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By Aurelia Pollard
Editorial@lhvc.com 

Planning Commission to reconsider original Twin Lakes land-use proposals

 

October 27, 2016

Photo by Aurelia Pollard The Boulder County Planning Commission voted 5-1 to reconsider its original vote approving the Twin Lakes land use change at its Oct. 19 meeting.

At the Boulder County Planning Commission’s Wednesday, Oct. 19 meeting, members decided in a 5-1 vote to reconsider their original decision to approve the medium-density residential land-use designation for the Twin Lakes parcels.

The change in zoning for 20 acres of vacant land on both sides of the 6000 block of Twin Lakes Road in Gunbarrel, which are owned by the Boulder County Housing Authority and Boulder Valley School District, will be up for reconsideration at another hearing not yet scheduled. The change requires four-body approval. The Boulder County Commissioners have voted to approve the change, and the Boulder City Council and the Boulder Planning Board are scheduled to vote on the matter on Nov. 10.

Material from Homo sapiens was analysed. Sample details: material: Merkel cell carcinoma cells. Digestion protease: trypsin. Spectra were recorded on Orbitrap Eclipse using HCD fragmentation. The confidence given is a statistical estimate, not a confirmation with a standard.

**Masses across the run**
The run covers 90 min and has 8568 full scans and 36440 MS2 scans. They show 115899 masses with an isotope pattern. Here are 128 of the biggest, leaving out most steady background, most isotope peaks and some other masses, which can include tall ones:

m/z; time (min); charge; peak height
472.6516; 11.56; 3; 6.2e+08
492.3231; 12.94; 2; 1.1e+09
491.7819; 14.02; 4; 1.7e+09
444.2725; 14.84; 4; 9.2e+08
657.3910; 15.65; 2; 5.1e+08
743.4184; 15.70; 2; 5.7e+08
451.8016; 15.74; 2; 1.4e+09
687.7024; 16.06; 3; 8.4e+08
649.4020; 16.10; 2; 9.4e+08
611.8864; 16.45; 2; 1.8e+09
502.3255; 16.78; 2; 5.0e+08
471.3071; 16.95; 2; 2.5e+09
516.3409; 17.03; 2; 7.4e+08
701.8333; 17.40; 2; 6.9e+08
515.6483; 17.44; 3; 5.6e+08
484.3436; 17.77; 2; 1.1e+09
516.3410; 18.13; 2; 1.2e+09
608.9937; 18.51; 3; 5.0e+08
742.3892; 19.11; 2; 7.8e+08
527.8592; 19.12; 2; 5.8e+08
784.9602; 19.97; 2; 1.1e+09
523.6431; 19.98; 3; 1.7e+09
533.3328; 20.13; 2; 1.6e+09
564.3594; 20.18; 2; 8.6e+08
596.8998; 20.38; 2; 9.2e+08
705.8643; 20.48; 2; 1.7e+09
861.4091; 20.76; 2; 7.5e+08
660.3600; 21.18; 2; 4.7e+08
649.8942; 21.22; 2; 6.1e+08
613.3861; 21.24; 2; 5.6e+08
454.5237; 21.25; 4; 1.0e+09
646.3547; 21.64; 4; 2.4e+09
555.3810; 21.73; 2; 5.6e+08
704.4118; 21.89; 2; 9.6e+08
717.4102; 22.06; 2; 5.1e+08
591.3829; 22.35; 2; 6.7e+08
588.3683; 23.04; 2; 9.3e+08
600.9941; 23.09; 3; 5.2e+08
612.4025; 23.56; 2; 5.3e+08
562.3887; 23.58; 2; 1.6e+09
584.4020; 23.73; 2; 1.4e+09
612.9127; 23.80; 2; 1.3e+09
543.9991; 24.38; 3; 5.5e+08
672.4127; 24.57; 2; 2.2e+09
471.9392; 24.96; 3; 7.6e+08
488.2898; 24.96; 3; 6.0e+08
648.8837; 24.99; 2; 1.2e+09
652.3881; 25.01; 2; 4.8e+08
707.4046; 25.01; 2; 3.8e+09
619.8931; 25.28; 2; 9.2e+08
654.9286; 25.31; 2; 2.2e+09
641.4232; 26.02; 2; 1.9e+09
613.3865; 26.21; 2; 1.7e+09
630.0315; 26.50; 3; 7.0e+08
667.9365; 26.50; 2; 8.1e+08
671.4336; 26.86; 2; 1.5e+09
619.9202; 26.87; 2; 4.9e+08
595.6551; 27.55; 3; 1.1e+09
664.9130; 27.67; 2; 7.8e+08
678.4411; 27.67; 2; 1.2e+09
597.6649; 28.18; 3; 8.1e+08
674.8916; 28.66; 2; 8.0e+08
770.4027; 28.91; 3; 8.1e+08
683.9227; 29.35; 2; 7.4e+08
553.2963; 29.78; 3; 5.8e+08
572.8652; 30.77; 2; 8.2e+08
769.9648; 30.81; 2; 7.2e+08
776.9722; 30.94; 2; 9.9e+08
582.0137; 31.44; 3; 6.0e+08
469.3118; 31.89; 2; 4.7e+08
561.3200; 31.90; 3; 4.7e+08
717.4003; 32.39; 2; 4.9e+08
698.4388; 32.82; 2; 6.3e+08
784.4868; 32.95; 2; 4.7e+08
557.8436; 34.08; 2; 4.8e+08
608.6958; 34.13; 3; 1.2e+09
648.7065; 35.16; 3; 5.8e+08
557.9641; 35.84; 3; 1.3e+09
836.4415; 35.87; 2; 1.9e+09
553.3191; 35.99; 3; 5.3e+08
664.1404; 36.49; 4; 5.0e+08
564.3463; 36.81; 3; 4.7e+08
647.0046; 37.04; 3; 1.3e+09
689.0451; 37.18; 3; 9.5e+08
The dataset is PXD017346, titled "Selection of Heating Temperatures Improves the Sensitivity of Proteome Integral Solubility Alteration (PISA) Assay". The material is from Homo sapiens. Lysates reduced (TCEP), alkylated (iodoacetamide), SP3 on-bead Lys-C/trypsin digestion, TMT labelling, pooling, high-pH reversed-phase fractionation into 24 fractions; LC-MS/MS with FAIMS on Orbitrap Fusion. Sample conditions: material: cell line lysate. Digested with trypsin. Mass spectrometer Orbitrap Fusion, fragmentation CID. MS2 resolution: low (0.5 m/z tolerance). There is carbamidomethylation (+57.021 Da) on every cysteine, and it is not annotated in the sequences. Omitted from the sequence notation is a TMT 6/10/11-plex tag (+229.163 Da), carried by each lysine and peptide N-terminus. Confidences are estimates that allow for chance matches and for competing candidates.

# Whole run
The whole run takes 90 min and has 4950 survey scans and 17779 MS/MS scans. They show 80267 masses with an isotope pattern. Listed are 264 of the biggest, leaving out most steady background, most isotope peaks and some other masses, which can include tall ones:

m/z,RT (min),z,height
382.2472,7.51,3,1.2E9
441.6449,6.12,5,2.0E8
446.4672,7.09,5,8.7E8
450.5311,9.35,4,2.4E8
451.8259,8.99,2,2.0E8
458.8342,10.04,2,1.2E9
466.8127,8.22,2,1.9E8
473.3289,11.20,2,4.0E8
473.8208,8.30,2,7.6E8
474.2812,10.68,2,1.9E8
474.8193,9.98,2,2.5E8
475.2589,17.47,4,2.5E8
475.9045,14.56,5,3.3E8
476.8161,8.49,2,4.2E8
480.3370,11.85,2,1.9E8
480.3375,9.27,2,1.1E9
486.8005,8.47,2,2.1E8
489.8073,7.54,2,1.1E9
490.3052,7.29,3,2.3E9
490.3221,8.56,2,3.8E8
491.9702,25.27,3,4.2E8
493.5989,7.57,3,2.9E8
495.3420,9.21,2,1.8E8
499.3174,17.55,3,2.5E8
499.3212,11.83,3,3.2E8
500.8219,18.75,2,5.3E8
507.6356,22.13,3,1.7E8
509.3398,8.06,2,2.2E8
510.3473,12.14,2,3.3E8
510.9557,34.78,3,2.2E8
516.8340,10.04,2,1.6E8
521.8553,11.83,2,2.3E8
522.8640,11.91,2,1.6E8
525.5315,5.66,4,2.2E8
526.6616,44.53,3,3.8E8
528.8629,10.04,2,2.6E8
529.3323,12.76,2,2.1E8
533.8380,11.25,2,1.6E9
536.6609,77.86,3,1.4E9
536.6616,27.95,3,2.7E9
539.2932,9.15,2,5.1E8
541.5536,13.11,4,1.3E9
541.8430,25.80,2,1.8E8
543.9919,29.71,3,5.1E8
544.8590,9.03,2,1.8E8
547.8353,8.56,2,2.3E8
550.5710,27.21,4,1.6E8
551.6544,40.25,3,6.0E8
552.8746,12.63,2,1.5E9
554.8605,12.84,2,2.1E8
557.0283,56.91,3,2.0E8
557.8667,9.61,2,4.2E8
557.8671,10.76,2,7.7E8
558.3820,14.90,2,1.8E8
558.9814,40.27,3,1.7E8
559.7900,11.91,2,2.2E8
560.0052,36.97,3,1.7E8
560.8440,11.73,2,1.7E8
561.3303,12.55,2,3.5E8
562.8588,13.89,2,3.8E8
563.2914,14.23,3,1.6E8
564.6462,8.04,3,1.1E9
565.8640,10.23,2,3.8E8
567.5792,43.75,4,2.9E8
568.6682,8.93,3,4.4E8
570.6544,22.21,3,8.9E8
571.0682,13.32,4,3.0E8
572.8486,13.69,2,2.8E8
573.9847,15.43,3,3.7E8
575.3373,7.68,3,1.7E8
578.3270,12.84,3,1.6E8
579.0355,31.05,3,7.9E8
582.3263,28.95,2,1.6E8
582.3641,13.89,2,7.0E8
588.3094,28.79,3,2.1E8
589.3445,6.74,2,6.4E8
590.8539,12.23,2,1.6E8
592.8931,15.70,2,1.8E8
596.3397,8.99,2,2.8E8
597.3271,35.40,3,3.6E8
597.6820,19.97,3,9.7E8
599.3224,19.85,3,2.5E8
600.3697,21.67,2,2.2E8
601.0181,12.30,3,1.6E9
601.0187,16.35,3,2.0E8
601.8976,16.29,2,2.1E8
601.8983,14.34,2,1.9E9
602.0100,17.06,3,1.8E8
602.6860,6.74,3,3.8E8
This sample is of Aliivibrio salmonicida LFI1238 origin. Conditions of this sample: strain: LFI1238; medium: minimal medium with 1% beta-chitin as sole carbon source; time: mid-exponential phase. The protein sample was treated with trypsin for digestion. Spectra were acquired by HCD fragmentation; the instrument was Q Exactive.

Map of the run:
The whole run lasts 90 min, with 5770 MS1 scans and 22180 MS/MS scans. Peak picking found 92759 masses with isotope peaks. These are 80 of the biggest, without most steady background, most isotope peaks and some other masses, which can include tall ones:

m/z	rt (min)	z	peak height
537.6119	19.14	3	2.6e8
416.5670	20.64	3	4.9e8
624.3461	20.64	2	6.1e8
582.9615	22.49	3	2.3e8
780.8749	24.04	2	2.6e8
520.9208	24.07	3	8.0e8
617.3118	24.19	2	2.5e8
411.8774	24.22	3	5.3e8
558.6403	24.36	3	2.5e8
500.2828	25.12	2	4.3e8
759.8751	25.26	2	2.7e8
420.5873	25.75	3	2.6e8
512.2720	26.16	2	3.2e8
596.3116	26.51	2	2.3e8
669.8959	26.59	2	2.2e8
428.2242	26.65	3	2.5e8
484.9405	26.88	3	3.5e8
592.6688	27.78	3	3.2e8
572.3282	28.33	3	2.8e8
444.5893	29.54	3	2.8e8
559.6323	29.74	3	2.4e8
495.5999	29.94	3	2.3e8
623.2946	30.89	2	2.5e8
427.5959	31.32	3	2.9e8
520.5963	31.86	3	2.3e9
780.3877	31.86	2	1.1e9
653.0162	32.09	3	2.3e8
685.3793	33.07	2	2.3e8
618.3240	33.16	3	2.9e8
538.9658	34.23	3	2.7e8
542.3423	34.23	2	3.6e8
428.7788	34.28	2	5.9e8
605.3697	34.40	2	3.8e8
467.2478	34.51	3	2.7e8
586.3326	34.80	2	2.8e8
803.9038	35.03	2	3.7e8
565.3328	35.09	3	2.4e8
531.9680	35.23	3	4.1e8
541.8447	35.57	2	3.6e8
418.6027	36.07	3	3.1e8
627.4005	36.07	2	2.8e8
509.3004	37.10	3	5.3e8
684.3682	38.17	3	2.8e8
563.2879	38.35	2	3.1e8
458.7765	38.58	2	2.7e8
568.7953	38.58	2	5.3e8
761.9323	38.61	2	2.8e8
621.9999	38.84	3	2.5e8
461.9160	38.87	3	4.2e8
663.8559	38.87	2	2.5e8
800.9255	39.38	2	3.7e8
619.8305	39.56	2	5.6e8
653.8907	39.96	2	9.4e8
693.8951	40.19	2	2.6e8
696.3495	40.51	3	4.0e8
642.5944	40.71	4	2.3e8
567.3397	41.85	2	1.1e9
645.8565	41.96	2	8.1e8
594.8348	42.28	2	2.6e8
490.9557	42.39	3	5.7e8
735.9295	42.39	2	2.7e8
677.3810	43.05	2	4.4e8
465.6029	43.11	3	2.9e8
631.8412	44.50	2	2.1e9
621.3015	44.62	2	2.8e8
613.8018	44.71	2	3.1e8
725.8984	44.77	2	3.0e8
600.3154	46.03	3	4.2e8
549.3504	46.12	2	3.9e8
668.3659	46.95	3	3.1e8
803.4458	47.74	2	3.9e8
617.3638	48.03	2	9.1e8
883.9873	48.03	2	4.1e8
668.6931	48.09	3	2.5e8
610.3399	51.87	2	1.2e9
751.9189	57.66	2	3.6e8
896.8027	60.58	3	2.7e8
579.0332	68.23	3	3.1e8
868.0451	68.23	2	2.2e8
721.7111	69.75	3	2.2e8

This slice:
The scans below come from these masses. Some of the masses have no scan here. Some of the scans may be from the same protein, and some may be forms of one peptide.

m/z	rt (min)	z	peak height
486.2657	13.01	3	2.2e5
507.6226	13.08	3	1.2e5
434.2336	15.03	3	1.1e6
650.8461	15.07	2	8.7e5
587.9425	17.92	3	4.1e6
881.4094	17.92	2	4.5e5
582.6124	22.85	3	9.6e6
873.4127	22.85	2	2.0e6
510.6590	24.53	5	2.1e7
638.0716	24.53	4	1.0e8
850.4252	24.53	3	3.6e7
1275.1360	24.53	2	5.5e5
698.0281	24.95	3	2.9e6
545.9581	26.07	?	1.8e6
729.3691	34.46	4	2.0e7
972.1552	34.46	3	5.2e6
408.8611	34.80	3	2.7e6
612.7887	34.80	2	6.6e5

Voting on the change is one of the few decisions the Planning Commission makes which is anything more than advisory. In essence the County Planning Commission has a veto power over the proposed change. Boulder County Planning Commission members are appointed by the Boulder County Commissioners, and serve staggered terms as members of the commission.

At the planning commission’s Sept. 21 meeting, members approved the land-use changes to the parcels by a 4-3 vote, providing a way for affordable housing to be built on the sites. However, the Twin Lakes Action Group (TLAG) formally requested that the planning commission consider revisiting this issue, because one of the commissioners had to leave before the vote was cast, and another member was absent.

TLAG Chairman Dave Rechberger was at the forefront of this issue for the grass-roots organization, and was very happy with the outcome. “I’m excited that they looked at the process and decided there were anomalies in the process,” Rechberger said after the meeting. “They’re doing the right thing for the public to reconsider their decisions.”